Free Ways to Manage Stress

It’s not uncommon for stressors to lead to smoking, overeating or excess drinking to cope with stress, but that can make matters worse in the long run. Rather than letting your challenges take a toll on your happiness — or your health — take a proactive role in managing stress in healthy ways.

The good news is that you don’t have to spend lots of money on a day spa, fitness club or big night out in order to relax. Minimize stress and benefit your health with these wallet-friendly activities.

Start a journal.

Something bothering you? Try writing about it in a journal for 15 minutes each night. This focused writing exercise can benefit both your mental and physical health, says University of Texas psychologist James W. Pennebaker, PhD It can also help you pinpoint your problems and work out solutions.

Unwind with music.

Pick a quiet place and listen to music you find calming. Researchers have found that classical, jazz or easy listening music that is instrumental, harmonic and has 60-70 beats per minute (similar to a heart rate) can reduce anxiety. Consider joining a community choir or singing group for the added benefit of social interaction.

Be creative.

Draw, paint, sculpt, embroider, crochet or knit at home or in a social circle. Creativity can reduce stress, and focusing on a creative project can be an inexpensive and entertaining way to pass the time.

Get regular exercise.

Physical activity doesn’t have to mean a fancy gym membership. You can still get all the benefits from regular brisk walks around the neighborhood or light jogs through a nearby park. Or look for online fitness videos that you can follow in your living room for free. “Walking gives a physiological, mental and emotional benefit,” says Ruth Ann Carpenter, an active-living consultant. “I have solved many, many challenges in my life on long walks.” For an added benefit, go with a friend: research shows this improves your odds of sticking with new health habits.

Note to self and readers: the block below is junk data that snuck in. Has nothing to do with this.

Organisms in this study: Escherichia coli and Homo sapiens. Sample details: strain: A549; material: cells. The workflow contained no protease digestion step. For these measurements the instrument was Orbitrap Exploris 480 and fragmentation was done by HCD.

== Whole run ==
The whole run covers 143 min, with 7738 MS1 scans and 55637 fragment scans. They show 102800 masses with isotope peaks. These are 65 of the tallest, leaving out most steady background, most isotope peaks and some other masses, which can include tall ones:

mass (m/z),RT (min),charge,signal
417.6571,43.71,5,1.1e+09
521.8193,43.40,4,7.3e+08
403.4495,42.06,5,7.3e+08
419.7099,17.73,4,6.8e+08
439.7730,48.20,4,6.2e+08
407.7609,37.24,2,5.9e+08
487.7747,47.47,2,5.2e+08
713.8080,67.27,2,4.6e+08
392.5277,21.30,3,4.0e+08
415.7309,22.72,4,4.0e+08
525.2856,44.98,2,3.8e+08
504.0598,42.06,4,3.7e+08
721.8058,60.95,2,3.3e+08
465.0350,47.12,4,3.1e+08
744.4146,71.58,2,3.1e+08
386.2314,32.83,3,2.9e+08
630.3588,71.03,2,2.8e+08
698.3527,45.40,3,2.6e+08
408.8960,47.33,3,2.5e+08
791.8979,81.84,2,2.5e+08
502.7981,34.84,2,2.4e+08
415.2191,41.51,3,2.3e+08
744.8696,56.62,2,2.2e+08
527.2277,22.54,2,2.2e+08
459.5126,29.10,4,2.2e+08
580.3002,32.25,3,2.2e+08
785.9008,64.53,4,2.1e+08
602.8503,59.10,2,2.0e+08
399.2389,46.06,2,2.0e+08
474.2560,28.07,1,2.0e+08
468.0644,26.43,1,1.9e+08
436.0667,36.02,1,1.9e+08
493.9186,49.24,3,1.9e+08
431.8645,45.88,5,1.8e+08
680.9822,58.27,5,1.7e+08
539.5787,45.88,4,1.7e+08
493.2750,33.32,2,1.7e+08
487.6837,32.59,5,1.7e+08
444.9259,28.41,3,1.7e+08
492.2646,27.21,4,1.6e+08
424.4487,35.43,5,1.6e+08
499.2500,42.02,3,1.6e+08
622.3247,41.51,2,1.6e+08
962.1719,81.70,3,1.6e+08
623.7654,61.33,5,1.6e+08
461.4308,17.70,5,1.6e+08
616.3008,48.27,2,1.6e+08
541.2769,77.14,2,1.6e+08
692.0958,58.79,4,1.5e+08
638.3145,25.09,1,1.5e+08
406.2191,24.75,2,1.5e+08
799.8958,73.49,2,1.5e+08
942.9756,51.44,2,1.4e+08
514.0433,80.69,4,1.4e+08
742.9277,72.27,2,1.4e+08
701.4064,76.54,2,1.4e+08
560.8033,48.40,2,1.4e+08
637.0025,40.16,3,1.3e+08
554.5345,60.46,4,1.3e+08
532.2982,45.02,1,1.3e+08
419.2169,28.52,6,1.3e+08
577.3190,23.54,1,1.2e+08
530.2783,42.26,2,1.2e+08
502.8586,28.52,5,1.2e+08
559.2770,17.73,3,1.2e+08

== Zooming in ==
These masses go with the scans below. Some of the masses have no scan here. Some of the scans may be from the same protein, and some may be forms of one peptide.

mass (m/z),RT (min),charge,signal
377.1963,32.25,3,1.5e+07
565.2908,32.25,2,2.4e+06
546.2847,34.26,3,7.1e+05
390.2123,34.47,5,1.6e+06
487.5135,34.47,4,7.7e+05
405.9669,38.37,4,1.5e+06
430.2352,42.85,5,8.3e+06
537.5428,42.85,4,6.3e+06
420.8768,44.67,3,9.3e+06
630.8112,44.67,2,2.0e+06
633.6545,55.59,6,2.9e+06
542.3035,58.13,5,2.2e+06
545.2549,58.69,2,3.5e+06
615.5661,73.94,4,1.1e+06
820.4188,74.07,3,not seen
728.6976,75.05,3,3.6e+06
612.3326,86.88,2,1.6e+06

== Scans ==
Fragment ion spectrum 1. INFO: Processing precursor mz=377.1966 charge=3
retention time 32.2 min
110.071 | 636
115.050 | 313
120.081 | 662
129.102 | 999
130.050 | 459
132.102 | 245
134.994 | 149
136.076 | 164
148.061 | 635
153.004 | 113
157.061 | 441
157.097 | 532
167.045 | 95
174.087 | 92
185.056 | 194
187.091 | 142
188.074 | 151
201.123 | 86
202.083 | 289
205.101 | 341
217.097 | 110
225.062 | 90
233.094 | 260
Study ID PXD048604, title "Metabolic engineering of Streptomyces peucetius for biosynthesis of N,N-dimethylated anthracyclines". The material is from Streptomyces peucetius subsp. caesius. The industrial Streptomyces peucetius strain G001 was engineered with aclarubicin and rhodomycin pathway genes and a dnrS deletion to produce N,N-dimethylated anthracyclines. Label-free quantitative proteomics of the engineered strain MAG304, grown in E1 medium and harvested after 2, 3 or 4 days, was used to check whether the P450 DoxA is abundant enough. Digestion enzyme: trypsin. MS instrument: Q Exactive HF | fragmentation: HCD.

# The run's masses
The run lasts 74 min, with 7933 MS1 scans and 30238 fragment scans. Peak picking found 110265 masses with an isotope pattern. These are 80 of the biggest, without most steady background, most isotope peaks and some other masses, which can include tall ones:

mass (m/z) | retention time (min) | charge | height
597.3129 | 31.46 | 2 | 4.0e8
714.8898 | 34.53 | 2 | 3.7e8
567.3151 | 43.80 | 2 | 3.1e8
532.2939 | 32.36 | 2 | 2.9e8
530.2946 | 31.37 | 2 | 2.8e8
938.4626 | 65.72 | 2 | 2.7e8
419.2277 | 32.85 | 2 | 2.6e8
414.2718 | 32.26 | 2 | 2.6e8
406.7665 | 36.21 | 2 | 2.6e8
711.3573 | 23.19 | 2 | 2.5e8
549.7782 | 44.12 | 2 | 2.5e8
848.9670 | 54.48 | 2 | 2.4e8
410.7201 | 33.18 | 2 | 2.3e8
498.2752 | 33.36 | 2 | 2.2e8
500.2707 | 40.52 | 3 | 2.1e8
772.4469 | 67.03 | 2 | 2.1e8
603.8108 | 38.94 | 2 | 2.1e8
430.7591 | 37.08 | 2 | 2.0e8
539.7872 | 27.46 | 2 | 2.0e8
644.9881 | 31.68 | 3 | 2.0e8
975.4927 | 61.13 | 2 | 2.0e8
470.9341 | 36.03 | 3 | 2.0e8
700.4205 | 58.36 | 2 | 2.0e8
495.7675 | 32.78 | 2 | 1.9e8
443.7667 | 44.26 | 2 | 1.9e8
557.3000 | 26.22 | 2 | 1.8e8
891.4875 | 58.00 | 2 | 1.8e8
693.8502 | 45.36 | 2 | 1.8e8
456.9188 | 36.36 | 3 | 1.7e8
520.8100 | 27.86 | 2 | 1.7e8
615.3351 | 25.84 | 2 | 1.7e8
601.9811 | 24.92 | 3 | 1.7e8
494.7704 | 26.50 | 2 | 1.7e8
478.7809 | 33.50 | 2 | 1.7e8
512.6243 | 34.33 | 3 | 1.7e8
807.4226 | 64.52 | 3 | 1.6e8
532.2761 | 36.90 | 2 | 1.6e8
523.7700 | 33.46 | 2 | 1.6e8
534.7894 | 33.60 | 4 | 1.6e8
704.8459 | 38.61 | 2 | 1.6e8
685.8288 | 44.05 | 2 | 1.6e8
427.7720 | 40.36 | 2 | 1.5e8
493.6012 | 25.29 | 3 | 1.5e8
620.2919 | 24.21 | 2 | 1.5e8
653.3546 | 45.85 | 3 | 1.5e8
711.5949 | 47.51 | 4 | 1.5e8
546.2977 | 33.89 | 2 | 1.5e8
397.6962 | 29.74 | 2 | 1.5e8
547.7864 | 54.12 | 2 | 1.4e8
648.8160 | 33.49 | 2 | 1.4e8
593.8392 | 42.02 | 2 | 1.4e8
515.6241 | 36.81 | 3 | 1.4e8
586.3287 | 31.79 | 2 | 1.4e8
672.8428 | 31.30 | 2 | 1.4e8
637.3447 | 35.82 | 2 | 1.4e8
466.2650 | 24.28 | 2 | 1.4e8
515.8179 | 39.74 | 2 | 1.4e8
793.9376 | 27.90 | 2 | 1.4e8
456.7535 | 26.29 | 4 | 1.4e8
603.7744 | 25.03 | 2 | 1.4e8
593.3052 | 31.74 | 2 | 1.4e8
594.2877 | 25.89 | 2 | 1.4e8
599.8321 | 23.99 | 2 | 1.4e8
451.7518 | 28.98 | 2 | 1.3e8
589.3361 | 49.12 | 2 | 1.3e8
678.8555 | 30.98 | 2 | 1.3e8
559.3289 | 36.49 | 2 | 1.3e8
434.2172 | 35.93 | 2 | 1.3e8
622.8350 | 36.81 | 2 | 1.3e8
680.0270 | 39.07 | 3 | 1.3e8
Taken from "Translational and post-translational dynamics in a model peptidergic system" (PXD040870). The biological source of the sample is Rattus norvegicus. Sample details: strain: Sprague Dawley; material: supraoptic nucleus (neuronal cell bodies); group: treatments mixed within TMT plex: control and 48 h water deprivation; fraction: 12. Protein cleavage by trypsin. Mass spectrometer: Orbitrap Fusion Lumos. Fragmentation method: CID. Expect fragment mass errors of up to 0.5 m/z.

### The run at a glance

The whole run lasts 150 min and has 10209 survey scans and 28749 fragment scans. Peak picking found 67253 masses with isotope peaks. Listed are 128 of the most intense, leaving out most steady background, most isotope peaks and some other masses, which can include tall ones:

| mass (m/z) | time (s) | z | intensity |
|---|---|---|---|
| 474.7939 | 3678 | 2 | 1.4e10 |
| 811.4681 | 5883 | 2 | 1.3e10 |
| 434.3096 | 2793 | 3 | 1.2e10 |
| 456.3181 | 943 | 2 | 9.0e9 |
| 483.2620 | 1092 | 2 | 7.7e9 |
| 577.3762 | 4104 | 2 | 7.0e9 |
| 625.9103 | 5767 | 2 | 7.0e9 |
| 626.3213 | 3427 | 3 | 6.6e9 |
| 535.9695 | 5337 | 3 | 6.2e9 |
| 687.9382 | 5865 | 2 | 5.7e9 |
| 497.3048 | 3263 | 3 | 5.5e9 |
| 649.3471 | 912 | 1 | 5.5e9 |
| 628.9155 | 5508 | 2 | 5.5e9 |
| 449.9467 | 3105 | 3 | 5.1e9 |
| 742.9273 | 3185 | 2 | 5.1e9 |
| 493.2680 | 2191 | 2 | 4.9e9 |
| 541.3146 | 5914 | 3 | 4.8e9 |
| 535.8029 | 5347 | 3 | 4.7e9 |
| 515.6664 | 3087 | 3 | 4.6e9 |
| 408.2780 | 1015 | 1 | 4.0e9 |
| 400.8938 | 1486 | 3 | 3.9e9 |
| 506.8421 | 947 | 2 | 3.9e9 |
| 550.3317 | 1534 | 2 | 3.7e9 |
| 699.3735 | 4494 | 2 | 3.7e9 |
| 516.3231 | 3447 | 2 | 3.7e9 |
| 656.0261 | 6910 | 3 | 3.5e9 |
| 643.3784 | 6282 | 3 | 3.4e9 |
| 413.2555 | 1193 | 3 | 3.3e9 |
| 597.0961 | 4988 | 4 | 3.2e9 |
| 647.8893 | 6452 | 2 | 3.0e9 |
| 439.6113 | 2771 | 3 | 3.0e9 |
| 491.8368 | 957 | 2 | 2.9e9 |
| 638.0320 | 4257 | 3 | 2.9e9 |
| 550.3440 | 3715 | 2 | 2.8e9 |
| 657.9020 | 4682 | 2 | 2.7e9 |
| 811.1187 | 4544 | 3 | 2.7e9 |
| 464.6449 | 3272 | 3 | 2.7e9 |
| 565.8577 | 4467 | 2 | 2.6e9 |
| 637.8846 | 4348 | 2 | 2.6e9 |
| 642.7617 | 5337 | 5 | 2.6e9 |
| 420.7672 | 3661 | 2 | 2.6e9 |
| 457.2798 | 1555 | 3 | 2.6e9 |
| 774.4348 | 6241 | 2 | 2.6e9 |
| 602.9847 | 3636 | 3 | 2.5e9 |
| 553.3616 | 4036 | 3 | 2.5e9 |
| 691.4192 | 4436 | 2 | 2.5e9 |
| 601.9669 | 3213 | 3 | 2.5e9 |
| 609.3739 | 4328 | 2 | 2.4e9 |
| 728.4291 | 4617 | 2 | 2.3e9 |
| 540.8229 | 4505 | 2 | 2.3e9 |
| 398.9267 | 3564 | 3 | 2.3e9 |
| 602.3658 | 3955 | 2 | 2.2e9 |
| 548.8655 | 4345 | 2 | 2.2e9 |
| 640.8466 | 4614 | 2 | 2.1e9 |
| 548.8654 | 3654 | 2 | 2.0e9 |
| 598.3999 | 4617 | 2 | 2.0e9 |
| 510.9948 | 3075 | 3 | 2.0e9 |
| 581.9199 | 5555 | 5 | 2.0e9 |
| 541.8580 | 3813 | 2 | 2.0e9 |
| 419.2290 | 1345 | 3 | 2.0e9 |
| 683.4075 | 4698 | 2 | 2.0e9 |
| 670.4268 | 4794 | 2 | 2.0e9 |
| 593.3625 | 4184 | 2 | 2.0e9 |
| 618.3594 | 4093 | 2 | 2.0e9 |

Relax your body.

Take a few deep breaths. “Simple deep breathing is as simple as it sounds,” Carpenter says. “It’s tremendously beneficial in reducing heart rate and bringing down perceived stress.” Try progressive muscle relaxation: Start at your feet and tense those muscles, then relax. Then tense your calves, then relax. Move up your body, repeating with each muscle group until you get to your head.

Borrow a pet.

Pets can cheer your mood and also help you get out and about. If you don’t want the extra work and expense of owning a pet, volunteer to walk a neighbor’s dog or help out at an animal shelter.

Relax your mind.

Relaxation skills such as meditation require little more than a quiet space and basic directions you can find online or at the library. Slow, rhythmic breathing while sitting in an extremely comfortable position can help manage stress.

Create an at-home spa.

Enjoy a relaxing soak in your bathtub. Look around your house for inexpensive ways to add to your soothing experience: light a candle, use that good-smelling soap you got as a gift, use a portable speaker to play some relaxing music in the bathroom.

Volunteer your time.

Volunteer to read to kindergartners. Serve food at a homeless shelter. Or help your elderly neighbor with yard work. Volunteering can help you feel better, and can bring you satisfaction from helping someone else.

Have a laugh.

Listen to your favorite comedian. Watch a funny movie. Read a humor book. Share a joke with a friend. Whatever it takes to make you laugh.

© Meredith Corporation. All rights reserved. Used with permission.

Some of the information in this article may not reflect current recommendations for reducing the spread of Covid-19. Please refer to the Centers for Disease Prevention and Control or your local health department for current recommendations.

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